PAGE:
"Always be writing." (Wise advice from agent Jewerl Ross)

Scipt Magazine recently ran an excellent interview with agent Jewerl Ross, founder of Silent R Management, great advice that translates directly or indirectly to the crafting (and selling) of a novel. Here's a bit:

What are some good ways for a pitching writer to make a good first impression?
I’m the kind of manager who’s less focused on ideas and more focused on writing. There are thousands of good ideas out there, but there are far, far fewer people who can execute great ideas, who can make an idea come alive on the page, who can write a comedy that’s laugh-out-loud funny, who can write a horror movie that scares you, who can write a thriller that has enough surprises that it will keep you guessing. I have relationships with a few people in town who spend a lot of time peddling ideas, and I feel like their ideas are worthless unless the person can write them. Although I want to hear good ideas, I’m really more of a writing person.

There are a lot of people who will only go out and try to sell scripts with big ideas; scripts that are high-concept, that are commercial, where people can wrap their heads around them in one sentence. I, on the other hand, will often try to sell scripts that are bad ideas, scripts that are low-concept, scripts that are uncommercial, but if the writing’s good, that’s more important to me. I can send a great piece of writing to a hundred people, set 50 meetings, and have people call me and tell me I have great taste, just because the writing’s good; they don’t care if the idea’s bad. There’s this underlying prejudice among high-minded development people in Hollywood that a great idea is not going to be well-executed. It’s a fine line between trying to have something that’s commercial but also trying to have a screenplay on the page that’s going to get people excited about you as a screenwriter.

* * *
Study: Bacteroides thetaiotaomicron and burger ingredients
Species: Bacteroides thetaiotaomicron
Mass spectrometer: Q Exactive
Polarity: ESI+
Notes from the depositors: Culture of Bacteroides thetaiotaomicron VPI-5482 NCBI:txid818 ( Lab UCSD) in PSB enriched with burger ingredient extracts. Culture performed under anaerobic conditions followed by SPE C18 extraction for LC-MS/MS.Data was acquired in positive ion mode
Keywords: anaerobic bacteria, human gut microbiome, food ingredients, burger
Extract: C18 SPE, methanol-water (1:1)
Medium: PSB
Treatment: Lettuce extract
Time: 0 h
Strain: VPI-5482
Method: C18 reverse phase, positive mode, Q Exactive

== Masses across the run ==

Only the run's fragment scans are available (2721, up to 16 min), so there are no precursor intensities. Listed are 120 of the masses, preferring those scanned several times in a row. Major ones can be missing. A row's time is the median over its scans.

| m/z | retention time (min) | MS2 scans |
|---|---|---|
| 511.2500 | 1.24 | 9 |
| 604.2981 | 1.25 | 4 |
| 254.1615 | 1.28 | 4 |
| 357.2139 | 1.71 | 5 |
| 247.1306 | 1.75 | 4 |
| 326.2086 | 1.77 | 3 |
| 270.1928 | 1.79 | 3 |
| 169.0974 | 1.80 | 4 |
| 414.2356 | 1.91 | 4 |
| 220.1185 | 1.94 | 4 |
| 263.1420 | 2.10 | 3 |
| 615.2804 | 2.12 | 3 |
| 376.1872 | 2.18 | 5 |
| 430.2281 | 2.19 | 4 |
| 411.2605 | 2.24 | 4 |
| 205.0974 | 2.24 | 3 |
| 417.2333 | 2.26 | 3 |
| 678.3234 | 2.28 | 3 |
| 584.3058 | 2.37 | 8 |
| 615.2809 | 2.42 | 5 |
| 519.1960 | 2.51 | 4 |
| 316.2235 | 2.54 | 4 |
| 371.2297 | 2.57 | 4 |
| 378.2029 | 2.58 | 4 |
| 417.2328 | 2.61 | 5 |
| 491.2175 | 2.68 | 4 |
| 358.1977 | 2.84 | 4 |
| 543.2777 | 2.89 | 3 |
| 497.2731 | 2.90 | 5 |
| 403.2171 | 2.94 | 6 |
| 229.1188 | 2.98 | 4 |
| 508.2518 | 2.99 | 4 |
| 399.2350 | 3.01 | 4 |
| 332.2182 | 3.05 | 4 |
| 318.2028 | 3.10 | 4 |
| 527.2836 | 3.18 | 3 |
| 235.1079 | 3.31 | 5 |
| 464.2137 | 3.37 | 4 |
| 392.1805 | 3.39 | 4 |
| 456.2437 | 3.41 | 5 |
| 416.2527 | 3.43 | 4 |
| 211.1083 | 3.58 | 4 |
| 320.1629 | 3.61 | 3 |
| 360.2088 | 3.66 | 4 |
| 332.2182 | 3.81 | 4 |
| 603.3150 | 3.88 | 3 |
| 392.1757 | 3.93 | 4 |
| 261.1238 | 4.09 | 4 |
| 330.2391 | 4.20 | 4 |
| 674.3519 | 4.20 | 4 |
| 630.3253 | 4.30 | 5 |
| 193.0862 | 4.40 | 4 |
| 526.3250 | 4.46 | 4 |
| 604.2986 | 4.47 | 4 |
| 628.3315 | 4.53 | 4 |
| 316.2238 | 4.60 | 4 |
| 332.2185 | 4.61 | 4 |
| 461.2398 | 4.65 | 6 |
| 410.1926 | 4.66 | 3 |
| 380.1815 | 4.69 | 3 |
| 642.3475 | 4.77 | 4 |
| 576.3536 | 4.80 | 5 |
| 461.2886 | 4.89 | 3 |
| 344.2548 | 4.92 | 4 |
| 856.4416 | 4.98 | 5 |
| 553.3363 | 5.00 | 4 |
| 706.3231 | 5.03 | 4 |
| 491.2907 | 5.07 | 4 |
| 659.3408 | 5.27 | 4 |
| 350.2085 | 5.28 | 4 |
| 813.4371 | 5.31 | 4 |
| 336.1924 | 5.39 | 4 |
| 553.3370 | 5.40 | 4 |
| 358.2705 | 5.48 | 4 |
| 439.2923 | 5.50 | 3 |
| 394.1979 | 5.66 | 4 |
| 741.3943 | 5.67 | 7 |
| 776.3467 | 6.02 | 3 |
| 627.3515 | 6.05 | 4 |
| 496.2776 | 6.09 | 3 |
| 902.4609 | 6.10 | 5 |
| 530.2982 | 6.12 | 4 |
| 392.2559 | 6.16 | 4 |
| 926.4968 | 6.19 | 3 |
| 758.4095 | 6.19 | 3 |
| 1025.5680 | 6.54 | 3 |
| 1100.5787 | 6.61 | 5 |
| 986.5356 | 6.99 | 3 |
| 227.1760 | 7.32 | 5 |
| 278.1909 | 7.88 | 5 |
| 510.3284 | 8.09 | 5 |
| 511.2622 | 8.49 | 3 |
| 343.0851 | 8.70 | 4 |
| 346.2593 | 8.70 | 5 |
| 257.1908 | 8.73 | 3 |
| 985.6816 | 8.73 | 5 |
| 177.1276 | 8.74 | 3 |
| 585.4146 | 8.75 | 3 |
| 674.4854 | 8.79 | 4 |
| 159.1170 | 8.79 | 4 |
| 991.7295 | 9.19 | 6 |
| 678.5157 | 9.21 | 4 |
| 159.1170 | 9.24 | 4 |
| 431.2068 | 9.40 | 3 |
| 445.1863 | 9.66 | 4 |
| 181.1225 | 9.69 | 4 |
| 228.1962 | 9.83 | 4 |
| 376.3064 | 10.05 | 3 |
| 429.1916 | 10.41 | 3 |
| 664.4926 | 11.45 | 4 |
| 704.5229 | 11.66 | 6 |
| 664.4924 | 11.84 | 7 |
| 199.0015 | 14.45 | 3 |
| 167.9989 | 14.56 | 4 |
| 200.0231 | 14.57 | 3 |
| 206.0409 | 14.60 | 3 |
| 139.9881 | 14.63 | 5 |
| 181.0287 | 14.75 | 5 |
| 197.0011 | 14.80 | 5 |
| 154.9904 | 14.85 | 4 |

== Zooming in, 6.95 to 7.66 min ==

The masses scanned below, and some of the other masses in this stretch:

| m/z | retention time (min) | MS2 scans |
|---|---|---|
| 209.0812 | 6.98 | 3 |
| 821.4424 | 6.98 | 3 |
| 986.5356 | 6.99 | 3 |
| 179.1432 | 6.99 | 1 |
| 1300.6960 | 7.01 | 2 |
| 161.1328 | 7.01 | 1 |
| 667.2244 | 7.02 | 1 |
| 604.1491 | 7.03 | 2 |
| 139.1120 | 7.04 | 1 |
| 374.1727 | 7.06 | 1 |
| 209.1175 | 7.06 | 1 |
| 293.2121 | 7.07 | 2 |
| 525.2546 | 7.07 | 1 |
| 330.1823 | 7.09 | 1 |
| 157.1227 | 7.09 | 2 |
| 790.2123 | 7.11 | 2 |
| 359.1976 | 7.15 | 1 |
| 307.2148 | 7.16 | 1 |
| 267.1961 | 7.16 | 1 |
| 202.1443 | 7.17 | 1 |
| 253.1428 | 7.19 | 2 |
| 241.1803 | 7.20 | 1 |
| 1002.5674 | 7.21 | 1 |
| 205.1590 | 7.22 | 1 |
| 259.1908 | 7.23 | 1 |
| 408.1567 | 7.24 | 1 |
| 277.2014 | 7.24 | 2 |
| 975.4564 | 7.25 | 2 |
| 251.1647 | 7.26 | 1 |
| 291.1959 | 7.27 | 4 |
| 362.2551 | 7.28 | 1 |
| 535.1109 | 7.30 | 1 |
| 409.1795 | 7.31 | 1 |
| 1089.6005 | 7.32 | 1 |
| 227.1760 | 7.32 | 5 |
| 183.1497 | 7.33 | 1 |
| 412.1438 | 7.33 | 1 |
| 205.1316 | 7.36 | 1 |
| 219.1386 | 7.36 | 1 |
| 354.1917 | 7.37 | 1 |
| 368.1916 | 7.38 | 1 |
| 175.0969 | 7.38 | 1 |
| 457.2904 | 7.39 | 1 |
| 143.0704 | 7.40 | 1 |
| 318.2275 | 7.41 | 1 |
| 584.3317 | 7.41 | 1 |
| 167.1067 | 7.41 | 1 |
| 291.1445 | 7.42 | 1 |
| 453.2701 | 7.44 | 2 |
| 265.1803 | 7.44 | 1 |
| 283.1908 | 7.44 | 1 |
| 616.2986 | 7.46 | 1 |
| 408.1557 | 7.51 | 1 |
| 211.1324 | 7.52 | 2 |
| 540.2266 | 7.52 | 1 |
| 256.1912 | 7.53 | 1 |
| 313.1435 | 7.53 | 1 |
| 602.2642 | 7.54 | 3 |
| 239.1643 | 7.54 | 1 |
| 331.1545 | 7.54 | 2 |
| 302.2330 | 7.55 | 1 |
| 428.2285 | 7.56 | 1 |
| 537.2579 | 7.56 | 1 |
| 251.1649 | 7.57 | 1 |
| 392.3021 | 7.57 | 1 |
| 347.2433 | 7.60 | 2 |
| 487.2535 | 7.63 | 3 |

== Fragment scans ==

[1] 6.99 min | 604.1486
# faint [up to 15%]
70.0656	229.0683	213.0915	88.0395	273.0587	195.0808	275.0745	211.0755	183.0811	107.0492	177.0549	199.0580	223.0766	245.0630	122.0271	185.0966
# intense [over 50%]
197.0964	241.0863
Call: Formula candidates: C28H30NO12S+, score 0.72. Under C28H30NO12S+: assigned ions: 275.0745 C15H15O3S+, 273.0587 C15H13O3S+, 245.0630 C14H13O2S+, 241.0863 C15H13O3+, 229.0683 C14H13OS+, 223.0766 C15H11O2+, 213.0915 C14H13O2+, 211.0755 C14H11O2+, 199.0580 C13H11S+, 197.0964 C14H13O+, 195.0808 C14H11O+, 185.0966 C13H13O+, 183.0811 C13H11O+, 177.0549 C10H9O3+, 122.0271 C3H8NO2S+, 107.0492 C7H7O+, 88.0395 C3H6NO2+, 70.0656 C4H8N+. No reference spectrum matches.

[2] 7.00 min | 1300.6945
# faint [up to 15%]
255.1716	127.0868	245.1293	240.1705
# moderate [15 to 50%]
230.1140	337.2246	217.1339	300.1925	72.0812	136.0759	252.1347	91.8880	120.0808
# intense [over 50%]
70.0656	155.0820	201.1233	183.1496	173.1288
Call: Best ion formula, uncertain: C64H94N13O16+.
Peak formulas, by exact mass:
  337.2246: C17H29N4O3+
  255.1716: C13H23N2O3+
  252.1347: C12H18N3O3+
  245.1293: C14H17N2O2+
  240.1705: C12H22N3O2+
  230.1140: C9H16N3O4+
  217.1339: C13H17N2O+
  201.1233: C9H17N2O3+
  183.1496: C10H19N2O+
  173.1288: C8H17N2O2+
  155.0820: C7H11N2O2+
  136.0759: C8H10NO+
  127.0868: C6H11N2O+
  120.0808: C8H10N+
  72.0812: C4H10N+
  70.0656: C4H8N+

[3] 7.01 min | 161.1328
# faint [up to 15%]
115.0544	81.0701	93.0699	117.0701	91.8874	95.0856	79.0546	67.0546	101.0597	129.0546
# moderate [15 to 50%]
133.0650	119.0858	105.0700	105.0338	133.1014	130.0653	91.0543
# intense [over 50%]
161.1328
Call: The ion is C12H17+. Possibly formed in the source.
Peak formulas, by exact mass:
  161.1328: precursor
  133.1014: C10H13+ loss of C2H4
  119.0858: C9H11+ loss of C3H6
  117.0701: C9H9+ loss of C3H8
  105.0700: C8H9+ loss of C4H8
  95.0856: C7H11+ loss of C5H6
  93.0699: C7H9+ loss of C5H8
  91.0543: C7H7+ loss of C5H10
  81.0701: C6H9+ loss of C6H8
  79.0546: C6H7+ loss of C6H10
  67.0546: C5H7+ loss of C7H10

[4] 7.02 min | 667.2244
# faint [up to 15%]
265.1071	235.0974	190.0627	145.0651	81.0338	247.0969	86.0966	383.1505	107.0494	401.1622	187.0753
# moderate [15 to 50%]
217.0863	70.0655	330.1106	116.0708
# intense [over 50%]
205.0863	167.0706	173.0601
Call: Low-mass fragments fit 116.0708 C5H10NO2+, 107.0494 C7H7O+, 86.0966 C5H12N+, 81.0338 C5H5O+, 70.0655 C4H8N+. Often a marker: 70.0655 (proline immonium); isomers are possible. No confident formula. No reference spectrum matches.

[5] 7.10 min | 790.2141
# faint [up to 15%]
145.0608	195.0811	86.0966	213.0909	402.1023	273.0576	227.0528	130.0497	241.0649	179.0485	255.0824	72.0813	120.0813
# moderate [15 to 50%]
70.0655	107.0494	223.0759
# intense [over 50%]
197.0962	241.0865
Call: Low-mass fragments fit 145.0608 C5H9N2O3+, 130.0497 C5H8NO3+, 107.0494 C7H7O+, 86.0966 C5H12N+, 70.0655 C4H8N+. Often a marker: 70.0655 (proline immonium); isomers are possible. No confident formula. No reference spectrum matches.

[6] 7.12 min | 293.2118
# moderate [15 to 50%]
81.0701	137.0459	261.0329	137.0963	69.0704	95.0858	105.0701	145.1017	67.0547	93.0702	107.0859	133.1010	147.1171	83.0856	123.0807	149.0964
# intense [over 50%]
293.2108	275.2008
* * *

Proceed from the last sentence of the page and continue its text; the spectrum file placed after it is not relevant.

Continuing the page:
How important is screenplay format?
A screenplay that is in a great format can often be written with incomplete sentences: things you would never find in a classically written novel, but it’s clean and crisp and clear. If I open a screenplay where it’s in a font or point-size that’s unfamiliar to me, and I feel the writer’s trying to cram too many or not enough words on a page, I don’t even read it, I’m onto the next thing.

Do you have any pet-peeves with regard to writing and to writers?
I’m a guy with a lot of pet peeves. (laughing) In terms of writing on the page: too much stage directions, writing like you’re a director, giving me too much information. If a person goes to read The Sixth Sense, one of the best screenplays ever written, [M. Night Shyamalan] does a great job of conveying every single emotion in that movie, every single beat, but you look at the page and it is almost white. That is what real screenwriting is all about.

Pet peeves in terms of screenwriter personalities: lack of trust…people who are lazy…and people who are overly aggressive. I have often not pursued a client because he or she was too aggressive with me; that’s regardless of the quality of the material. If a person’s going to be needy and he or she is not even a client yet, I’m not going to want to sign him or her as a client. My best clients, my most talented clients, my clients who make me the most money, are the ones who are not the neediest.

What do you expect from your clients?
Always be writing. If you’re not writing on assignment, I want you putting out at least two scripts a year - hopefully three. The biggest rule for me is to always be writing.


Steve said…
Jewerl is hot!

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